Four Urban Poplars

Four Urban Poplars

Four Urban Poplars with all images and text taken from the book Field Guide to the Trees of Britain and Europe published by Reed New Holland in 2017, author Alan Birkett and ISBN 9781921517839

Male Aspen catkins
Grey Poplar male catkin

                                                                                                                     

 Poplars have male catkins that release pollen in late March and early April. They open before the leaves so are easy to see. The first photo shows the male catkins of an Aspen. This is a Poplar that tolerates cold conditions. It is a smaller tree than most Poplars. It is a species that grows in cool regions across the whole of Europe and west Asia. (The American Aspen is a different species). It is more likely to be found in the north and west of Britain and is common in the Scottish Highlands. It is typically found in oak or birch woodland. It can spread by sending suckers up from its roots. Male and female flowers are on separate trees.  The second photo shows the male catkin of a Grey Poplar. This is a natural hybrid between the White Poplar and the Aspen. It may have been introduced. It has a wide distribution in Europe and Western Asia. It is common throughout Britain. It is easily confused with the White Poplar but it grows faster and becomes a larger tree. Because the tree is a hybrid it may show aspects of both parents.

Balck Poplar male catkins
Hybrid Black Poplar male catkins

The first photo shows the male catkins of a Black Poplar. This is a large tree, native to Northwest Europe, including England and Wales where it is usually found as the variety ‘betulifolia’. It is endangered. It is common in the Vale of Aylesbury and in Manchester but rare elsewhere. This odd distribution is probably the result of local planting for timber. The tree is generally found growing close to water and nearly always leans. The bark is distinctive. Old trees have deep cracks that swirl round the trunk. Most of the trees are male and bear colourful catkins in spring. In 2002 there were estimated to be 7000 trees in the whole of the UK with only 600 females. This was probably an underestimate so there may be as many as 15,000 trees left in the UK but a disease known as “Scab” is attacking the ones growing near Manchester.

The second photo shows the catkins of a Hybrid Black Poplar. These hybrids arise when the European Black Poplar is crossed with the American Eastern Cottonwood. Some hybrids are natural but many are artificial. Hybrid Black Poplars are common. Some have been planted for timber production but others have been planted in large numbers in new towns and developments because they grow rapidly. They are generally known by their ‘cultivated variety’ name such as ‘Robusta’, ‘Regenerata’, ‘Serotina’, ‘Eugenei’ etc.

Early Flowering Tree

Early Flowering Tree

Cherry Plum with all images and text taken from the book Field Guide to the Trees of Britain and Europe published by Reed New Holland in 2017, author Alan Birkett and ISBN 9781921517839

                                                                                                                     

The Cherry Plum is also known as the Myrobalan Plum. It is native to a region from the Balkans to central Asia and has been cultivated in Britain from the 16th century. The word “Myrobalan” was originally used for the sharp-tasting fruit of an Asian tree before it was applied to this plum. It is a thorny shrub or small tree and is frequently planted in urban areas because it is one of the first trees to come into flower in the spring. Its white flowers come out before the leaves in early March. It is often confused with the Blackthorn, which has almost identical flowers. The flower of the Cherry Plum is bigger than that of the Blackthorn but apart from that they are very similar. However, the Plum is the earliest to flower (usually in March) and the blackthorn flowers four  weeks later in April.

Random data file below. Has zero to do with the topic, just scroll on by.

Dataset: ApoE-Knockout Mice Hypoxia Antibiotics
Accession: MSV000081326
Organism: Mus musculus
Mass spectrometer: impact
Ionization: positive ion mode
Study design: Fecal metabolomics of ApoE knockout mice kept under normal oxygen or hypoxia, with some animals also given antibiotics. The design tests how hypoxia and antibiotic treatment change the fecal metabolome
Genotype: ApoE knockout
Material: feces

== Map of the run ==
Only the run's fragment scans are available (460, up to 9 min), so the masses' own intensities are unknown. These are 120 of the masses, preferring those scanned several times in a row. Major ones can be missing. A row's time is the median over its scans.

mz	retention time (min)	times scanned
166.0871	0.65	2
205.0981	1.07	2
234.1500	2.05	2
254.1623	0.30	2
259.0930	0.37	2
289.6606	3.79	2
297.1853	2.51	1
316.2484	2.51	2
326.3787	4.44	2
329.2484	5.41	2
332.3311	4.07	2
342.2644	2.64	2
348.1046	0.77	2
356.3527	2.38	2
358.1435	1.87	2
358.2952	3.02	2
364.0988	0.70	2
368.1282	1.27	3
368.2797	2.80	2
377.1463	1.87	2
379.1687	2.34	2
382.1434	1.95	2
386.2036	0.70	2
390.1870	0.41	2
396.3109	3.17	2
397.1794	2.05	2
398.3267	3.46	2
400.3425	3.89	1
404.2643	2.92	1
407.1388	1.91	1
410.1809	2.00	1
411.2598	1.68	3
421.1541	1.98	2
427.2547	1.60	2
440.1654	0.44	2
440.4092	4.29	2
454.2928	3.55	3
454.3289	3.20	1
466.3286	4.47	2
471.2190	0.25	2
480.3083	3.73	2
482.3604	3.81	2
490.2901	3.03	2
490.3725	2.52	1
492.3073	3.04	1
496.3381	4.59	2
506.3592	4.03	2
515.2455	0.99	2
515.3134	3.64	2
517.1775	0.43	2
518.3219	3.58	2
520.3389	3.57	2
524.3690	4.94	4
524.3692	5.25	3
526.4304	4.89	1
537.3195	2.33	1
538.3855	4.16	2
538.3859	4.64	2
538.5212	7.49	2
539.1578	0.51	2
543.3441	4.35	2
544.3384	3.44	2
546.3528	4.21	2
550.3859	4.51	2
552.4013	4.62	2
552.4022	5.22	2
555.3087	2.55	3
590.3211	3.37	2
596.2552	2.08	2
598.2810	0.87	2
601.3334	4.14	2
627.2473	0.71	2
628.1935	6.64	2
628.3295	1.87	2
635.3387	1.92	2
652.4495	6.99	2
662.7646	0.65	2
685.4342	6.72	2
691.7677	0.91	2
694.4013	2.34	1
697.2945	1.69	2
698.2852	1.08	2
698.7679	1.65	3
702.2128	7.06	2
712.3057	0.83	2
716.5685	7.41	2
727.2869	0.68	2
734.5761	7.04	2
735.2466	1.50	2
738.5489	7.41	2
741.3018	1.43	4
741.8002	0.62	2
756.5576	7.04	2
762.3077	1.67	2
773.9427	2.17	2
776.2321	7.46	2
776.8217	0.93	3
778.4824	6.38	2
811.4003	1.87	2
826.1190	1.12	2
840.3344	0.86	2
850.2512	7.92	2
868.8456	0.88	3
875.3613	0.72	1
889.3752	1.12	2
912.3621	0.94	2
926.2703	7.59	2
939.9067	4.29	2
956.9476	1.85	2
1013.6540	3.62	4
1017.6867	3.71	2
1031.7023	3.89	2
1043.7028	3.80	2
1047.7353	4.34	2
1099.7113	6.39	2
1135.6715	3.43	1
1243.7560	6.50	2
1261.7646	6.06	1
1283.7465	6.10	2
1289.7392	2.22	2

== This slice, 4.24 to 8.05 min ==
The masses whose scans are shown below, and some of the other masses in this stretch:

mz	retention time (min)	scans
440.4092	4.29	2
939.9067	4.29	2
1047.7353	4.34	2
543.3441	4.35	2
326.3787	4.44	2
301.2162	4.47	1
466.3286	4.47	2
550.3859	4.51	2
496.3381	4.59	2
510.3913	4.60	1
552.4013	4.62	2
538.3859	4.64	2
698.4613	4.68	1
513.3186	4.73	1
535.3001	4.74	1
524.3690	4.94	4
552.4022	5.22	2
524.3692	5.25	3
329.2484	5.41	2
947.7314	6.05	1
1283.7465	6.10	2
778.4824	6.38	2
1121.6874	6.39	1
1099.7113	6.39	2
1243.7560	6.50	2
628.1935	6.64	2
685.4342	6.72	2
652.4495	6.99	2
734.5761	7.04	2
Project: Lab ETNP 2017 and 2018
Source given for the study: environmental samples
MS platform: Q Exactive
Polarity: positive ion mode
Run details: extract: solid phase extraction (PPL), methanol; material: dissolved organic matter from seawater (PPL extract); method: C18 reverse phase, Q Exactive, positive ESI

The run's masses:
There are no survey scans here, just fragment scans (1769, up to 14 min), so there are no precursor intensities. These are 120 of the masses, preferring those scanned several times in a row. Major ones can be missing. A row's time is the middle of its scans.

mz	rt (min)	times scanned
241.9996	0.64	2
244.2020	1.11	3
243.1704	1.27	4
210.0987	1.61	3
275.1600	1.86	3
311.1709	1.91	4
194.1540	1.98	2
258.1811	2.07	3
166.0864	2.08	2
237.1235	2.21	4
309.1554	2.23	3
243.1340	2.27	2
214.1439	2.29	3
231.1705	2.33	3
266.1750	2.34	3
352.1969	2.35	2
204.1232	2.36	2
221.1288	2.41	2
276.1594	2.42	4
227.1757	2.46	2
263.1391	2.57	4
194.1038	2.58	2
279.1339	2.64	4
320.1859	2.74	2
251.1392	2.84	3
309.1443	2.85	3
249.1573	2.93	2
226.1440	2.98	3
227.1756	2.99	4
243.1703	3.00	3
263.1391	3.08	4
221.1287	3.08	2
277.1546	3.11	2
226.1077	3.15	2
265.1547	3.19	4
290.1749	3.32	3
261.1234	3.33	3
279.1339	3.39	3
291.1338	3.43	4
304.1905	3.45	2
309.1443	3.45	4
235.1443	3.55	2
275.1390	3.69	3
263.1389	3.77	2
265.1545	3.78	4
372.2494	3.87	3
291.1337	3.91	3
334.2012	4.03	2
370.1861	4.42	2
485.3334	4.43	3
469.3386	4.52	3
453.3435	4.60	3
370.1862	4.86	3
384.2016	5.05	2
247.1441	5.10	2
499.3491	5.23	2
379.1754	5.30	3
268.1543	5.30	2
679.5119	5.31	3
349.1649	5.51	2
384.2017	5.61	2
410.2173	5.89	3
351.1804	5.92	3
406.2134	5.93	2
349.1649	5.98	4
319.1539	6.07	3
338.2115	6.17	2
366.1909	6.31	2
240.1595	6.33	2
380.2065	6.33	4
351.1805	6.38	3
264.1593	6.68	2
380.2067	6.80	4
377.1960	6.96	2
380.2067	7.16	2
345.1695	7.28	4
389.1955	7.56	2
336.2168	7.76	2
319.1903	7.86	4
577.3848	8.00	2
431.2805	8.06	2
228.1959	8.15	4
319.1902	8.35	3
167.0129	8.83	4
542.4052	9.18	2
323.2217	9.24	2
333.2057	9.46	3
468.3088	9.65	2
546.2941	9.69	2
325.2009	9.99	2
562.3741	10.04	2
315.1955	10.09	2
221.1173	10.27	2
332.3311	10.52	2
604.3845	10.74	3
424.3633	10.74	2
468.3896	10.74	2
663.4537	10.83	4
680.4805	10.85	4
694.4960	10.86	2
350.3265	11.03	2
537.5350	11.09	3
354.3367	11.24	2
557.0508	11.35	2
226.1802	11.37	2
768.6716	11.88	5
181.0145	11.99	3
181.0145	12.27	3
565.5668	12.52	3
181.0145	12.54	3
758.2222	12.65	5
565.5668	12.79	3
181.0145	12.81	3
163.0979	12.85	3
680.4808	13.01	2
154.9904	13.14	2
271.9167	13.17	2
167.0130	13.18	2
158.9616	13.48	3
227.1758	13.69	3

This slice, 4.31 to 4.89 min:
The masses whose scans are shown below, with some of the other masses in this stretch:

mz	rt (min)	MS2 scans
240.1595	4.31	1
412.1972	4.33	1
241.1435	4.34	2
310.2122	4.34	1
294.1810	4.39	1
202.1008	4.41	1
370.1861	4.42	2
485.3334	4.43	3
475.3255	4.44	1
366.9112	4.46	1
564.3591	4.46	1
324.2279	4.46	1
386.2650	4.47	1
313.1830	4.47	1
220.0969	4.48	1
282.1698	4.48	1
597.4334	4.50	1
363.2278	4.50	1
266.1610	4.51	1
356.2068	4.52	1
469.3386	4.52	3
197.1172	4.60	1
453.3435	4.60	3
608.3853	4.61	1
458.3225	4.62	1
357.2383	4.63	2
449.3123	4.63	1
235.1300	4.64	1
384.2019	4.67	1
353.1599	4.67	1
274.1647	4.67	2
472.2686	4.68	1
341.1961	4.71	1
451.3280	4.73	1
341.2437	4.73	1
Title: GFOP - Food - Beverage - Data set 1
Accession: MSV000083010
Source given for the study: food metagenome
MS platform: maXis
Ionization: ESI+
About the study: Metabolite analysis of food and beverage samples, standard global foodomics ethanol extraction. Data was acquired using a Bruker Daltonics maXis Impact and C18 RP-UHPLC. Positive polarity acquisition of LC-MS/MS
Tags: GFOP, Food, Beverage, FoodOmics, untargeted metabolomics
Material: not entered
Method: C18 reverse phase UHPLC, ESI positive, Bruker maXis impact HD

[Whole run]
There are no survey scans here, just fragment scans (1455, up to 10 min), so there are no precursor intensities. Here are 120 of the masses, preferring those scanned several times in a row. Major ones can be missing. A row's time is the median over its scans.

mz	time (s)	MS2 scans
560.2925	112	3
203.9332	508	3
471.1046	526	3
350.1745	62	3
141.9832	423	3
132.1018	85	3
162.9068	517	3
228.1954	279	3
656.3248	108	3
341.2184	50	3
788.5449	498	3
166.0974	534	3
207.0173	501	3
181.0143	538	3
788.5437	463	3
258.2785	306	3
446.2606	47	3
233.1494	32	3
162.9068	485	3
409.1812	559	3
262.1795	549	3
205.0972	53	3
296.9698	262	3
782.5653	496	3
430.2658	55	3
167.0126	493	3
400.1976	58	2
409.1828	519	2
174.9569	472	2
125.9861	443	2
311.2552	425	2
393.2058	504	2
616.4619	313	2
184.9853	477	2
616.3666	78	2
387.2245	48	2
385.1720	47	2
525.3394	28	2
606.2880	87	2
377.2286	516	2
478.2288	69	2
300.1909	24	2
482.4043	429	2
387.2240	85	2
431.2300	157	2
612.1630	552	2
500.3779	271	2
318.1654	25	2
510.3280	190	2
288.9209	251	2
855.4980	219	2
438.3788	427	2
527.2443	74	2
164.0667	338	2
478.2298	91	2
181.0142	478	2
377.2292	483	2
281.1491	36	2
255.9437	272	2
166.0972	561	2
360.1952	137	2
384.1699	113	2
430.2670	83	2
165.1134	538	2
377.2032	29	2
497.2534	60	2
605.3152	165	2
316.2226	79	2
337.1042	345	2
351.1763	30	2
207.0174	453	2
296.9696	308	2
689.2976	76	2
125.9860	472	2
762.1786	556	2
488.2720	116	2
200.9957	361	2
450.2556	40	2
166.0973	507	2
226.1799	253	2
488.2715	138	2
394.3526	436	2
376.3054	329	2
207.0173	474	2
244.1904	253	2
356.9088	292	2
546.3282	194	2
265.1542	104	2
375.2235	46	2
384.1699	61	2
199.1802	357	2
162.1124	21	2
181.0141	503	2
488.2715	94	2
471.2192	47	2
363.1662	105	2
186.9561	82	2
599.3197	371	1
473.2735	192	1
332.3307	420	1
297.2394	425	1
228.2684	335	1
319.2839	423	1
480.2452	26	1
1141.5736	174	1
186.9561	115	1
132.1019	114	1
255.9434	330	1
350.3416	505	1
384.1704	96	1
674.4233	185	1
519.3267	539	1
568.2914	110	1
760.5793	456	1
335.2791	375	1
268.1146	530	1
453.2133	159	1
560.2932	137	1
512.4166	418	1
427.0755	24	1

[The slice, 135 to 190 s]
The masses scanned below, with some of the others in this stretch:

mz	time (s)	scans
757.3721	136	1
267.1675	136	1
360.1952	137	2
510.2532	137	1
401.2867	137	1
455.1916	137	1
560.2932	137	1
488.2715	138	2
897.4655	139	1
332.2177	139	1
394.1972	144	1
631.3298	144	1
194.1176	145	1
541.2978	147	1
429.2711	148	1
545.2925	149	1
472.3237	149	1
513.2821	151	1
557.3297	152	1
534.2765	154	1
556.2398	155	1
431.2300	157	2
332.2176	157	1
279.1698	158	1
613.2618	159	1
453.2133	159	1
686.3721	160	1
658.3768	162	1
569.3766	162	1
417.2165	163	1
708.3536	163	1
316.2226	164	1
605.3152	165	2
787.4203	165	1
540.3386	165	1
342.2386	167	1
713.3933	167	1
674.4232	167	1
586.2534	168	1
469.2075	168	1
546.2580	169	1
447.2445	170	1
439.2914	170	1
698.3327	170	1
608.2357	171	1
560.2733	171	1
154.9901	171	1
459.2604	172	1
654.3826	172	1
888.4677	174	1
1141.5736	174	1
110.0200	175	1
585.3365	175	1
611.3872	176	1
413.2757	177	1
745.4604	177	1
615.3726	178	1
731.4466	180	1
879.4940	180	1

The first photo shows the tree in August.The second shows the fruit in July. The plum is yellow or red and can be eaten raw or used in cooking.

Ash flowers in March

Ash flowers in March

Ash flowers in March – with all images and text taken from the book Field Guide to the Trees of Britain and Europe published by Reed New Holland in 2017, author Alan Birkett and ISBN 9781921517839. The Common Ash tree produces flowers in March before the leaves. 

Common Ash tree male flowers
Common Ash tree male/female flowers

The first photo shows male flowers in March, before the leaves. Ash flowers have no petals. Some trees have only male flowers, some only female and some have flowers that have male and female parts. This photo of a male flower cluster shows the purple anthers that split open to release pollen onto the wind. The second photo shows flowers that have male and female parts. It shows the female styles and stigmas sticking up above the male anthers. When (male) pollen falls on the (female) stigmas, fertilisation takes place and fruit formation begins. Stigmas on the flower are not receptive to pollen when it is being released by the same flower. This avoids self-fertilisation.

Comon Ash tree female flowers
Common Ash tree fruit

The first photo shows fertilised female flowers in April. The purple fruits are just starting to form and the leaves are just coming out. The second photo shows how the Ash fruits, known as keys, hang down in bunches in July. Each fruit is technically called a samara. The word refers to any dry fruit which has flattened wings attached to it to help in its wind dispersion.